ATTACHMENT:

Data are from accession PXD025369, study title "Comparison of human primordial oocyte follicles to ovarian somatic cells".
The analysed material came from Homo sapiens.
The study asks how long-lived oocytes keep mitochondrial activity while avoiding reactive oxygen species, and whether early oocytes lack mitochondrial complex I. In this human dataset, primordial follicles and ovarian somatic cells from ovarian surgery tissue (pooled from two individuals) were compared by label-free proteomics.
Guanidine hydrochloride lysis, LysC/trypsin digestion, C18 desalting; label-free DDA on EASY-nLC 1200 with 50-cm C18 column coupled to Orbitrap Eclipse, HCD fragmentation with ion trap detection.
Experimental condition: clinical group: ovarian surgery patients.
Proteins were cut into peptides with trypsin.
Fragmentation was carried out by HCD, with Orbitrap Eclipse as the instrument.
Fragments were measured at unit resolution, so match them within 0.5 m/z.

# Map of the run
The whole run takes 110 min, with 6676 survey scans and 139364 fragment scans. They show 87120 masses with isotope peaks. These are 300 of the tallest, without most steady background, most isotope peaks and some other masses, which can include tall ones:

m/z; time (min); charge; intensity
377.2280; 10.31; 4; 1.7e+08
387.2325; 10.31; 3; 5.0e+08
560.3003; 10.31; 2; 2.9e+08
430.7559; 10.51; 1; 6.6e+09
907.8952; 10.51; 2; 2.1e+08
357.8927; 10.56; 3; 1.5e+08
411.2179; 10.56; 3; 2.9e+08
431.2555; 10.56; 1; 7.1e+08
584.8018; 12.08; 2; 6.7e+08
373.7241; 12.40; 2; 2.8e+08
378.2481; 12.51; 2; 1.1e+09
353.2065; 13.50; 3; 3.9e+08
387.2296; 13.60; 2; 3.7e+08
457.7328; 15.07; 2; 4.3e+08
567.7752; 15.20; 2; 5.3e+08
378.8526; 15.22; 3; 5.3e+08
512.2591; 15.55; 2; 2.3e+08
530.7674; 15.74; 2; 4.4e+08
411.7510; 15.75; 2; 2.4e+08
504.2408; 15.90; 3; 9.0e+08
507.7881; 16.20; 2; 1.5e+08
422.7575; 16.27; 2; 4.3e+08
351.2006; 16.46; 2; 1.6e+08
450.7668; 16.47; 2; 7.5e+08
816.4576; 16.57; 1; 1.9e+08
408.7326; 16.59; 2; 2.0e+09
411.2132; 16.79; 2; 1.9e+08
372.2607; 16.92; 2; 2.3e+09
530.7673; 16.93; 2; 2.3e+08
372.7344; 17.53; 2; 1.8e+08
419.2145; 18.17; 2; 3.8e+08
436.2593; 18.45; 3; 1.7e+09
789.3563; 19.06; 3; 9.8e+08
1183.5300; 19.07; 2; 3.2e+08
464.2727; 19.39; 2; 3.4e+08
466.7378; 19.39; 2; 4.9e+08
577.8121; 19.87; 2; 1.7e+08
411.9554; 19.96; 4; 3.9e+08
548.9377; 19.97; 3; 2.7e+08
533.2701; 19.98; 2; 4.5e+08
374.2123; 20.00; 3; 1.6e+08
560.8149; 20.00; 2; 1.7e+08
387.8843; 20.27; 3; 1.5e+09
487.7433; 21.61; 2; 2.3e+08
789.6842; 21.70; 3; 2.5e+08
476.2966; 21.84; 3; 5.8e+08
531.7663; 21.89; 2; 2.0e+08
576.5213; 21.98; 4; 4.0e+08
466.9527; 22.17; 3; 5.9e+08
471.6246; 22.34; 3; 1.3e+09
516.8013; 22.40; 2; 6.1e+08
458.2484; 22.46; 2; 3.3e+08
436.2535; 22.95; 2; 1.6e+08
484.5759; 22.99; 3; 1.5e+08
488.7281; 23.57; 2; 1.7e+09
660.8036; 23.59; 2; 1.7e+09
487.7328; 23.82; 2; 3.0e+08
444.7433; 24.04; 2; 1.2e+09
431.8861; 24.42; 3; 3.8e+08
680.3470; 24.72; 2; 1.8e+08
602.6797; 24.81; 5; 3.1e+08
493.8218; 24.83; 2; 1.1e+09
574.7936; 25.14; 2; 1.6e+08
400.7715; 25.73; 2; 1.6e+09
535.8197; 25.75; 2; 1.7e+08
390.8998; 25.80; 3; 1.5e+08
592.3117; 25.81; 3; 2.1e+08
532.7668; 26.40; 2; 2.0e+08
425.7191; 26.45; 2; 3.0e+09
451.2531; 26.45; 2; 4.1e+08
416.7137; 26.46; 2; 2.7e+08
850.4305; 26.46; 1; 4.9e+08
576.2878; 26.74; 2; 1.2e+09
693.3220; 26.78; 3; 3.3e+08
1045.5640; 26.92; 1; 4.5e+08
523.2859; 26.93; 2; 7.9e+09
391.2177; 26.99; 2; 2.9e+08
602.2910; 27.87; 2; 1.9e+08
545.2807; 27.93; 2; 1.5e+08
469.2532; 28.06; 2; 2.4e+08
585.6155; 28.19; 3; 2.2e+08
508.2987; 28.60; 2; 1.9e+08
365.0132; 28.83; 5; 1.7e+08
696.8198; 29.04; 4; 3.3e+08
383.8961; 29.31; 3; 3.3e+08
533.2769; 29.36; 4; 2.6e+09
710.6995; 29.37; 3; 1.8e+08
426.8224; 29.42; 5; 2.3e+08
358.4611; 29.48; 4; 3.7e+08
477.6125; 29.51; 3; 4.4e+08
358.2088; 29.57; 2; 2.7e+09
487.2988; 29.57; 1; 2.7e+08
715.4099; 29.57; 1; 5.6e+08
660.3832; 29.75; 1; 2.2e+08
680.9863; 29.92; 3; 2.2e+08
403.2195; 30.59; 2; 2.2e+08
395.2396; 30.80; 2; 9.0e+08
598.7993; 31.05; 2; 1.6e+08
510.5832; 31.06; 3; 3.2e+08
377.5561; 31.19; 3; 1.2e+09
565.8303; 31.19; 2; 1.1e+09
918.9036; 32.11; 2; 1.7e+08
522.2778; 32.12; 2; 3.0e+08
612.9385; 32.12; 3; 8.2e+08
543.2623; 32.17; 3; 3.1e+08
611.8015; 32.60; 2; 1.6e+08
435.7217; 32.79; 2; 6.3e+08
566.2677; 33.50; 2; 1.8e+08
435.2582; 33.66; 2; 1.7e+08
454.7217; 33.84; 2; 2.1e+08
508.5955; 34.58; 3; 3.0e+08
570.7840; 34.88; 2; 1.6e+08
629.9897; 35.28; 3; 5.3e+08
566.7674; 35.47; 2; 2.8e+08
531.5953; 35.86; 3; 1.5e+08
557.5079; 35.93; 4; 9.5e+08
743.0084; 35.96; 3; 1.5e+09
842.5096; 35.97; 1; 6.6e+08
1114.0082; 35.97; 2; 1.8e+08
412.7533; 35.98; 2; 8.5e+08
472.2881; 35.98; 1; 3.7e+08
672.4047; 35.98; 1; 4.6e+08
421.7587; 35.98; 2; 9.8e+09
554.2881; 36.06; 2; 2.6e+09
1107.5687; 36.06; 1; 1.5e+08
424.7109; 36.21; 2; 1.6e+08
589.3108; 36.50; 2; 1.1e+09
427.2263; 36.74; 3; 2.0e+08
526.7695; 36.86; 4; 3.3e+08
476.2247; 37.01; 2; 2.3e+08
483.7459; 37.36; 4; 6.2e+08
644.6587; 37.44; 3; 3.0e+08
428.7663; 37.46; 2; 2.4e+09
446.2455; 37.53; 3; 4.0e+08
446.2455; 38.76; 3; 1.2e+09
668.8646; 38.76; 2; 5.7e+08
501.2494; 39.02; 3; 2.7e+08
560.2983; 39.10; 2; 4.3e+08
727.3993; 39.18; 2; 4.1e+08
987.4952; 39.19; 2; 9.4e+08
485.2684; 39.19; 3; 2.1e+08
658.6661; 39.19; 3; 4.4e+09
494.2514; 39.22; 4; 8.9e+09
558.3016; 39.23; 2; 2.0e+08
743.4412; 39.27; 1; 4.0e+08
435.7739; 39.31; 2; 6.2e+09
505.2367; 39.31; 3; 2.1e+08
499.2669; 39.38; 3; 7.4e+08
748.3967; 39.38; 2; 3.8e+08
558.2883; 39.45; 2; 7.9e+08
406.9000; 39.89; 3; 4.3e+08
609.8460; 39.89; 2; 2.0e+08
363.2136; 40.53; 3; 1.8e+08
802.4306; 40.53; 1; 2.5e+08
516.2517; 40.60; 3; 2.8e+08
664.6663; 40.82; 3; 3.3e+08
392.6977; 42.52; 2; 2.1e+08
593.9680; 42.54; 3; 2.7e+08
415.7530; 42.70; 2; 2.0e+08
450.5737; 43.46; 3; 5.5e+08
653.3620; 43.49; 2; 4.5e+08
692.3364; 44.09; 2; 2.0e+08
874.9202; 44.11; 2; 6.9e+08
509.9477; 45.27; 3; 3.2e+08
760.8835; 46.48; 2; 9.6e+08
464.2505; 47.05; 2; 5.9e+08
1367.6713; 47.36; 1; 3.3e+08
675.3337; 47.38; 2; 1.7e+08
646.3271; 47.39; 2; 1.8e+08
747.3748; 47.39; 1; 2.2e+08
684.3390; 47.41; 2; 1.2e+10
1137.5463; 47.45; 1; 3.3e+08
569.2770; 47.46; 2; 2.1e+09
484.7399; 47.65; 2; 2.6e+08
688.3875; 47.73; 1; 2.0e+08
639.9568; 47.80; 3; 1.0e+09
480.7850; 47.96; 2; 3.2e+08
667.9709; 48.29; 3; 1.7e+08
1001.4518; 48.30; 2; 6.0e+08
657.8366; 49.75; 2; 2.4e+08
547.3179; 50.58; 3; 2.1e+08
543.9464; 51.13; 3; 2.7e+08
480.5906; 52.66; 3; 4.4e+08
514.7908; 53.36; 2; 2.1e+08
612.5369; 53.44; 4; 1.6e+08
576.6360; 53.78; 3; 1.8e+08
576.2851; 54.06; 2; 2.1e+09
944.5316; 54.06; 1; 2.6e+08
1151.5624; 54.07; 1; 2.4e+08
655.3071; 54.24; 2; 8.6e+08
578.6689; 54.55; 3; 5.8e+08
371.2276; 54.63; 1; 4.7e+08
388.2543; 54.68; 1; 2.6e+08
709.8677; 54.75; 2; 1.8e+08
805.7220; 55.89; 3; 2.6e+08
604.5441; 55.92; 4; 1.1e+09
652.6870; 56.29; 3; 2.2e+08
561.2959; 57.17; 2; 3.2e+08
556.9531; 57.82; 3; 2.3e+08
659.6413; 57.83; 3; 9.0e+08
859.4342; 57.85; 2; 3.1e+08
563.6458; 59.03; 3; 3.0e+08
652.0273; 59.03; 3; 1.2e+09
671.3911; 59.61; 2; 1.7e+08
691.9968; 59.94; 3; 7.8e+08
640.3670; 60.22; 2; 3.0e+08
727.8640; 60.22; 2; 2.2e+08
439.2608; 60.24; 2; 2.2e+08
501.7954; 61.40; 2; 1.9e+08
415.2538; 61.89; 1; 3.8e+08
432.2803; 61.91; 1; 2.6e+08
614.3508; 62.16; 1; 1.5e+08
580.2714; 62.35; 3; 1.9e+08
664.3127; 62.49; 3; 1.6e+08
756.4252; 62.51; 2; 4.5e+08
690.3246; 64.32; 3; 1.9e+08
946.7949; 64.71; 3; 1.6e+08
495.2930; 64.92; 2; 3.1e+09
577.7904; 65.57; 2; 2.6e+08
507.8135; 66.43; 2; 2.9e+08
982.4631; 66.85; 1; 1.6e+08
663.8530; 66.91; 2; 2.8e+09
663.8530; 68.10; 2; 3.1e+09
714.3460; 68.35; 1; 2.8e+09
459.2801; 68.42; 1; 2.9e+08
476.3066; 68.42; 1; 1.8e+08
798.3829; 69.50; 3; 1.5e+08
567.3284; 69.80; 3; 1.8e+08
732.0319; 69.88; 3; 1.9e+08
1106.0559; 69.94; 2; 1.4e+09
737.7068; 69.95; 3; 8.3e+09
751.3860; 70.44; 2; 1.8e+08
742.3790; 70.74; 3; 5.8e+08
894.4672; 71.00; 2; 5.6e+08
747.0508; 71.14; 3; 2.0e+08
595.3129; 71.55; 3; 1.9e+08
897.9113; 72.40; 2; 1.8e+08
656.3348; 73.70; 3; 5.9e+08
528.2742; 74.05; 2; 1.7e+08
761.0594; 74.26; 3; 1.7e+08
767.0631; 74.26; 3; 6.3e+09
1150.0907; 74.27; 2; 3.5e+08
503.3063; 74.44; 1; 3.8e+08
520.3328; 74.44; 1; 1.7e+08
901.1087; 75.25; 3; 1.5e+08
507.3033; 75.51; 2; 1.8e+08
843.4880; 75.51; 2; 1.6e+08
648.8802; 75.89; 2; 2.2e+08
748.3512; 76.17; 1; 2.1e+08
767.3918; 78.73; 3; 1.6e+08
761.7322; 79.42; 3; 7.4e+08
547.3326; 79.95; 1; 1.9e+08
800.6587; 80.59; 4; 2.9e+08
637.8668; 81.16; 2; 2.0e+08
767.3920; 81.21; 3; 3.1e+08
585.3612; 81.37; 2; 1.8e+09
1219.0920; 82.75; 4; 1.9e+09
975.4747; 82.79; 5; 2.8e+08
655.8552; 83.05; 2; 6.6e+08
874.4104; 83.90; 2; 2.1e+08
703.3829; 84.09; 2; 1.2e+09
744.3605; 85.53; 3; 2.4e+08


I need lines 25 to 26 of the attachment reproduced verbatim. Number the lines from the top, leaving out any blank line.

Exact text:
457.7328; 15.07; 2; 4.3e+08
567.7752; 15.20; 2; 5.3e+08